Top Banner

Click here to load reader

Rates of slip from multiple quaternary dating ... Rates of slip from multiple quaternary dating methods and paleoseismic investigations along the Talas-Fergana Fault: tectonic implications

Jun 27, 2020

ReportDownload

Documents

others

  • Rates of slip from multiple quaternary dating methods and paleoseismic investigations along the Talas- Fergana Fault: tectonic implications for the Western Tien Shan Range

    Rizza M.

    Abdrakhmatov, K., Walker R., Braucher R., Guillou V., Carr A.S. , Campbell G., McKenzie D., Jackson J., Dubois C., Fleury J., Pousse L., Baikulov S., Rahimdinov E. , Tron F. and ASTER Team

  • 1911, M 7.8-8.0

    1992, M 7.5

    1946, M 7.5

    Tectonic settings

    Talas-Fergana Fault

    1889, M~8.3

    1902, M~7.8

    No large earthquakes reported in historical and instrumental periods along the TFF

  • Tectonic settings

    20 mm/yr

    GPS data from Zubovich et al. (2010)

    GPS rate across the Range is ~ 20 mm/yr Deformation is accomodated across series of faults with millimetric rates

  • Profile G-G’

    Profile H-H’

    H

    H’

    G

    G’

    Low GPS rates ~2 mm/yr

    Tectonic settings GPS rates

    GPS data from Zubovich et al. (2010)

  • Slip rates determined by Burtman et al., 1996

    8-21 mm/yr

    8-12 mm/yr

    10-20 mm/yr

    9-12 mm/yr

    8-11 mm/yr

    Tectonic settings – Geological slip rates

  • Slip rates determined by Rust et al., 2018

    8-21 mm/yr

    8-12 mm/yr

    10-20 mm/yr

    9-12 mm/yr

    8-11 mm/yr

    11-14 mm/yr 14-16 mm/yr

    Offset = 70-75 m

    Tectonic settings – Geological slip rates

  • 8-21 mm/yr

    8-12 mm/yr

    10-20 mm/yr

    9-12 mm/yr

    8-11 mm/yr

    Mismatch with Geodetic slip rates and seismicity?

    11-14 mm/yr 14-16 mm/yr

    With a slip rate between 11 to 16 mm/yr : → Recurrence time between 310 - 450 years (if we consider a characteristic offset of ~5m) → Recurrence time between 625 - 910 years (if we consider a characteristic offset of ~10m)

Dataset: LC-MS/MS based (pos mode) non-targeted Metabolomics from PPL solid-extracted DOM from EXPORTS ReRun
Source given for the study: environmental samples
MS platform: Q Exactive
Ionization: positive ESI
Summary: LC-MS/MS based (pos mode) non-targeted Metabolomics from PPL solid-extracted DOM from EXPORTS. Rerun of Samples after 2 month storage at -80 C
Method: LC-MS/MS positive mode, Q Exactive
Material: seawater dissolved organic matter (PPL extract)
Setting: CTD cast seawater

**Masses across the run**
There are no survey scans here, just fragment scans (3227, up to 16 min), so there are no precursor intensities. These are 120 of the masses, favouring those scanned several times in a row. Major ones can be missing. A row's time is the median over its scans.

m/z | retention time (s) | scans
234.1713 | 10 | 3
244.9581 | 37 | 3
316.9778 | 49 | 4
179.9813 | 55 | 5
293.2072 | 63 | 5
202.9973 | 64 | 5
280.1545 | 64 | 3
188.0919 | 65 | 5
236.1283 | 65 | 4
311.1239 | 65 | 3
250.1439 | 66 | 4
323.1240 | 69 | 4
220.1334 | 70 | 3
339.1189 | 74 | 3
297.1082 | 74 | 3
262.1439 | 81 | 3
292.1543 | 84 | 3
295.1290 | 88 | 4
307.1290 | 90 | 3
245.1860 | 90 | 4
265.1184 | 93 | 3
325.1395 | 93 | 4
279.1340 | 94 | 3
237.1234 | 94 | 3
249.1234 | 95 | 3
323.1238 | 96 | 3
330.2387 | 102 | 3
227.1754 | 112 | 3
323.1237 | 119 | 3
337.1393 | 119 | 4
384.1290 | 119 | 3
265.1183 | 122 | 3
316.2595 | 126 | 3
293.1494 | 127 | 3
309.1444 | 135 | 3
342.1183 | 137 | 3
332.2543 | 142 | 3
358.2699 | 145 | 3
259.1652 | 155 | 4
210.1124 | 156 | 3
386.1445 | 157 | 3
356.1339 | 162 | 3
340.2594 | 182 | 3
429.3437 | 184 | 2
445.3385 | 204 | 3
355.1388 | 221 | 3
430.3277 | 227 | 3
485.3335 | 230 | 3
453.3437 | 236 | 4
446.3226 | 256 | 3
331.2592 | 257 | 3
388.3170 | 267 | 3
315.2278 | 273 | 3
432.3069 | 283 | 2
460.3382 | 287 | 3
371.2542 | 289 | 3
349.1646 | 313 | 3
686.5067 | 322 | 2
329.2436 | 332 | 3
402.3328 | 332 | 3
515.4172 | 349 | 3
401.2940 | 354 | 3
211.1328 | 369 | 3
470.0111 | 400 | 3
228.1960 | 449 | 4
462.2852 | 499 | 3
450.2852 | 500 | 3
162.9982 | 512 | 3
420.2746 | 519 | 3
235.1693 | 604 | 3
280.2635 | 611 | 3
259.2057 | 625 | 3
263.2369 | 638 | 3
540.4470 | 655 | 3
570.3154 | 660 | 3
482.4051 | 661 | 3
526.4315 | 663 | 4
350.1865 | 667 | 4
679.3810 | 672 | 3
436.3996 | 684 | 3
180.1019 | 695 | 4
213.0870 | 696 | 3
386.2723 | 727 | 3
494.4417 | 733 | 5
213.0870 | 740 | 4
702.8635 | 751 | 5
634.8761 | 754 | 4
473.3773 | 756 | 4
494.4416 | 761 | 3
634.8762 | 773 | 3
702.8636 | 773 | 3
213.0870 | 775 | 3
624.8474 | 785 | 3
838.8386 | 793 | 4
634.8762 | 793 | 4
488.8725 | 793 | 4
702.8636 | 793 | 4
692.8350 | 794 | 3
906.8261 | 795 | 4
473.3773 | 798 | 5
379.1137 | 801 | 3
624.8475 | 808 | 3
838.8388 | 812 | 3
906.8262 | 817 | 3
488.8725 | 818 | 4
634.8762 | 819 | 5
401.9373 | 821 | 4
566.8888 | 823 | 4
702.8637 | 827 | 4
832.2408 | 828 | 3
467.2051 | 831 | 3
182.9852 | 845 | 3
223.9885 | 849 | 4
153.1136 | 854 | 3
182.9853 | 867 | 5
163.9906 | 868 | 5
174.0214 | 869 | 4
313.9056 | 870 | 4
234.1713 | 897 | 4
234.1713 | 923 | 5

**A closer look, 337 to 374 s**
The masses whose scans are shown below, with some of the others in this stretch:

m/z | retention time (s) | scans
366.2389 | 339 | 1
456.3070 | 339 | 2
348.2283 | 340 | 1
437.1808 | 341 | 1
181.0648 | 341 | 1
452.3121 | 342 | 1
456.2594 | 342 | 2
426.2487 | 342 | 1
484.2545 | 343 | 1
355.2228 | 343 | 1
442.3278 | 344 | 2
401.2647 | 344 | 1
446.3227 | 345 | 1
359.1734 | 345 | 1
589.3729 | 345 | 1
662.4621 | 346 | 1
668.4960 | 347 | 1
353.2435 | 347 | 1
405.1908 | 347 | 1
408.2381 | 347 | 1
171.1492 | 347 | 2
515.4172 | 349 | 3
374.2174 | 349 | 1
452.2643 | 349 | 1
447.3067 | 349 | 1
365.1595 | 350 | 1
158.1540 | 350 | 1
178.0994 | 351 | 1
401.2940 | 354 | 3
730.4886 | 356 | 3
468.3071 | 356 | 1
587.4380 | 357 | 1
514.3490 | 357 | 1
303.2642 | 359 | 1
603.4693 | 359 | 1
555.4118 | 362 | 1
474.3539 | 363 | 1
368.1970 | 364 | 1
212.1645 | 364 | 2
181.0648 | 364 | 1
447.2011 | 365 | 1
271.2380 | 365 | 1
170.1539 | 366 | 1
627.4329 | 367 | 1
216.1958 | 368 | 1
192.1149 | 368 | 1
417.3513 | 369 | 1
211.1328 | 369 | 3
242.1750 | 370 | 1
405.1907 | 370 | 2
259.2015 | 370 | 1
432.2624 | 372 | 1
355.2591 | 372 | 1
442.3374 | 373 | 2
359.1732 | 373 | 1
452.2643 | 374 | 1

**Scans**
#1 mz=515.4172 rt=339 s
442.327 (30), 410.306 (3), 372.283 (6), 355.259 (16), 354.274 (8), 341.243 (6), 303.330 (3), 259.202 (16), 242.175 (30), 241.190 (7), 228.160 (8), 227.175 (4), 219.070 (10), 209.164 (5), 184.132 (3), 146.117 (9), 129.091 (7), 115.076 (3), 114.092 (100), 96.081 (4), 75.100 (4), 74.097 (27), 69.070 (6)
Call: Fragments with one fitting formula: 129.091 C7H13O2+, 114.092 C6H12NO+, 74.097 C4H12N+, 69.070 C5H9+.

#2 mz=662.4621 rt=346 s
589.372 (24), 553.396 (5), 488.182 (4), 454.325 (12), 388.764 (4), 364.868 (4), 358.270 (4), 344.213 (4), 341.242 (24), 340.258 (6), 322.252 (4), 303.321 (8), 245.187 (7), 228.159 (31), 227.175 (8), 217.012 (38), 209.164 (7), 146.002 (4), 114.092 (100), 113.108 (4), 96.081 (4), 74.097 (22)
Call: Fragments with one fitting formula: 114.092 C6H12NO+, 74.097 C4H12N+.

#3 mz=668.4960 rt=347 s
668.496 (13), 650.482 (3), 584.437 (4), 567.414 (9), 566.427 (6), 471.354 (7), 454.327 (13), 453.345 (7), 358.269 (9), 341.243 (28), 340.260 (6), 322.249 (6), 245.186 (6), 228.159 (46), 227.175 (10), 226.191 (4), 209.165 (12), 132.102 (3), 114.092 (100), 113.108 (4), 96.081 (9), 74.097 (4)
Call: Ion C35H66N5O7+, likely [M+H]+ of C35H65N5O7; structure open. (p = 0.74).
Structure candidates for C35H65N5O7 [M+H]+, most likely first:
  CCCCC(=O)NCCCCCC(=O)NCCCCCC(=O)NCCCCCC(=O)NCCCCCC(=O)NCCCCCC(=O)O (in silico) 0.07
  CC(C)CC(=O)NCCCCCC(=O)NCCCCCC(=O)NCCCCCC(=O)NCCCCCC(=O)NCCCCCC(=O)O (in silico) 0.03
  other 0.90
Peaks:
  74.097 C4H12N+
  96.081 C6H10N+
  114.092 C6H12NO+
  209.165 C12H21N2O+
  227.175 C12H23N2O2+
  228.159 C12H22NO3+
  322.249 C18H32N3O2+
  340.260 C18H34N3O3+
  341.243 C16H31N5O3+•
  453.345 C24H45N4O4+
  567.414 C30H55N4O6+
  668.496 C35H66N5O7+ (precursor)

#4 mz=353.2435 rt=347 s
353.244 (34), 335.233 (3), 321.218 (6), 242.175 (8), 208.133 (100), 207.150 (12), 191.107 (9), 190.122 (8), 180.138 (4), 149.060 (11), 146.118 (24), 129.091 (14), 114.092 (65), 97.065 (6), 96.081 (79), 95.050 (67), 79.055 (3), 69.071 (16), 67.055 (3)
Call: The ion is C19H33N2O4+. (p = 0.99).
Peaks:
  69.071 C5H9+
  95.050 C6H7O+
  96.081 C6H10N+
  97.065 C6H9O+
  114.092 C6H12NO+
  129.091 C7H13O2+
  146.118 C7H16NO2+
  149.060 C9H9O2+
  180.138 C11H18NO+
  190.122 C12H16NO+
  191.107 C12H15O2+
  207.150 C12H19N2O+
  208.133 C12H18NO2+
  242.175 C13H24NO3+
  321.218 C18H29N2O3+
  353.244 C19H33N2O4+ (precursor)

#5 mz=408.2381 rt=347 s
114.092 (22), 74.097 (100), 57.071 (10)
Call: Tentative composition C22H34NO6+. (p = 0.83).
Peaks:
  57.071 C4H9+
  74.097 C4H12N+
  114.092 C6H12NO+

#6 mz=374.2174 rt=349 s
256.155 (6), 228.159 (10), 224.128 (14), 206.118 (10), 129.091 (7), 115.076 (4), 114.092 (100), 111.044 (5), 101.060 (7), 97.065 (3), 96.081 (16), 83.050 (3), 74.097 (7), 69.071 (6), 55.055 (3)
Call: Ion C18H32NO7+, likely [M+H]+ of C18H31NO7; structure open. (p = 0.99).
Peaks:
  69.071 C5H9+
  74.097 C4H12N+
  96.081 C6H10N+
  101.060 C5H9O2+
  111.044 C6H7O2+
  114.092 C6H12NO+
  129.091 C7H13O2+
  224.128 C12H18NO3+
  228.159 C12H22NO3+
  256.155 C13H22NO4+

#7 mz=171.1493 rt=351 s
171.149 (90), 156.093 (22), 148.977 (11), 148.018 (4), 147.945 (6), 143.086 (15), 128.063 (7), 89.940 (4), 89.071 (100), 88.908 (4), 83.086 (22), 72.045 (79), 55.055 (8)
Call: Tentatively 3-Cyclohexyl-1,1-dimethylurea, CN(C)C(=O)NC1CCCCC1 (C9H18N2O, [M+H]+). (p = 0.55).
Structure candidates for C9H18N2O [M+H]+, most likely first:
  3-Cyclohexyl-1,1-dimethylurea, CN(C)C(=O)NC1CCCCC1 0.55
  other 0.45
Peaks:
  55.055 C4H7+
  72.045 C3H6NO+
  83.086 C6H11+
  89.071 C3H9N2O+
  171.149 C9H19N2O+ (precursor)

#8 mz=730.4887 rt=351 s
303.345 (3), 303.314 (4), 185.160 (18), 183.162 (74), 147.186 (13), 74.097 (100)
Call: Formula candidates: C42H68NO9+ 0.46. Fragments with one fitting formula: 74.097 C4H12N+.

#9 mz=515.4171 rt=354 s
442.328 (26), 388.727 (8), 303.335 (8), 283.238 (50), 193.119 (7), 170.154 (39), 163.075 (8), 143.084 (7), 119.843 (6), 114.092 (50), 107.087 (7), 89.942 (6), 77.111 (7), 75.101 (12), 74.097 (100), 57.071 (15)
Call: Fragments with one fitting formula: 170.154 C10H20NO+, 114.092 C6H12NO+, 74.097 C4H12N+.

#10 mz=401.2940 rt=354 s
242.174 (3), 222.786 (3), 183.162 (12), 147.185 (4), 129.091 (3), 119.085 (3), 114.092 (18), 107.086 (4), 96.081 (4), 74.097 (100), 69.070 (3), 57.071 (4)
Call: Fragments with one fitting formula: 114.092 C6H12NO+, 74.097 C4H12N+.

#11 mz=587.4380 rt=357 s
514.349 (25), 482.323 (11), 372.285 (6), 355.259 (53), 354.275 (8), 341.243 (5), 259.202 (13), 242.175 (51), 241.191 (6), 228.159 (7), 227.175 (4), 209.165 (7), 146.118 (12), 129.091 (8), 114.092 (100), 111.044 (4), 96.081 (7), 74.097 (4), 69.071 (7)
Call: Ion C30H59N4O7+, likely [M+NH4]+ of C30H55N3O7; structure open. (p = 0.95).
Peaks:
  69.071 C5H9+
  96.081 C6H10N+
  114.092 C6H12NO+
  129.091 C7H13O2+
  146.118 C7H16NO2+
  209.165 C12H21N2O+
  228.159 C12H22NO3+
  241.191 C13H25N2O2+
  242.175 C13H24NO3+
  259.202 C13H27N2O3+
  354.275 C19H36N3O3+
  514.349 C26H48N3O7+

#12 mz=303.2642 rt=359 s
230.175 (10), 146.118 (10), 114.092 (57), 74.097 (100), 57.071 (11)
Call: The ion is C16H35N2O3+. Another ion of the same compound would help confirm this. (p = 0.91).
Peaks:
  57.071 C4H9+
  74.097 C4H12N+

• 8-21 mm/yr

    8-12 mm/yr

    10-20 mm/yr

    9-12 mm/yr

    8-11 mm/yr

    Mismatch with Geodetic slip rates?

    11-14 mm/yr 14-16 mm/yr

    → New paleoseismic investigations to determine geological slip rates

  • 8-21 mm/yr (Burtman et al., 1996)

    Stream offset

    Alluvial fan surface

    Fault

  • Cosmogenic dating

    - 10Be - 26Al - 36Cl

    Luminescence dating

    14C sampling

    Quaternary Geochronological dating

    Dextral offset : 27 ± 5 m

    Depth profile

  • IRSL (MAM) = 8500 ± 1300 yrs

    5850 ± 350 yrs

    7230 ± 470 yrs

    8880 ± 600 yrs

    5489 ± 320 yrs

    8226 ± 500 yrs

    16 259 ± 907 yrs

    the Cl concentrations between 150 ppm and 305 ppm TAL13-300 the 36Cl production by the mechanism of neutron capture represents 67.4 % of the total 36Cl production → overestimation

    14C : 5670 – 7310 yrs cal BP

    Unit 1:

    Unit 2:

    Unit 3:

    Unit 1:

    Unit 2:

    Unit 3:

  • IRSL (MAM) = 8500 ± 1300 yrs

    5850 ± 350 yrs

    7230 ± 470 yrs

    8880 ± 600 yrs

    5489 ± 320 yrs

    8226 ± 500 yrs

    16 259 ± 907 yrs

    cumulative offset of 27 ± 5 m 1) after the abandonment of the alluvial fan surface (5850 ± 350 yrs) →maximum slip rate of 4.6 ± 1.1 mm/yr 2) stream incision is synchronous with the fan aggradation (8880 ± 600 yrs) →minimum slip rate of 3.0 ± 0.7 mm/yr

    14C : 5670 – 7310 yrs cal BP

    Unit 1:

    Unit 2:

    Unit 3:

    Unit 1: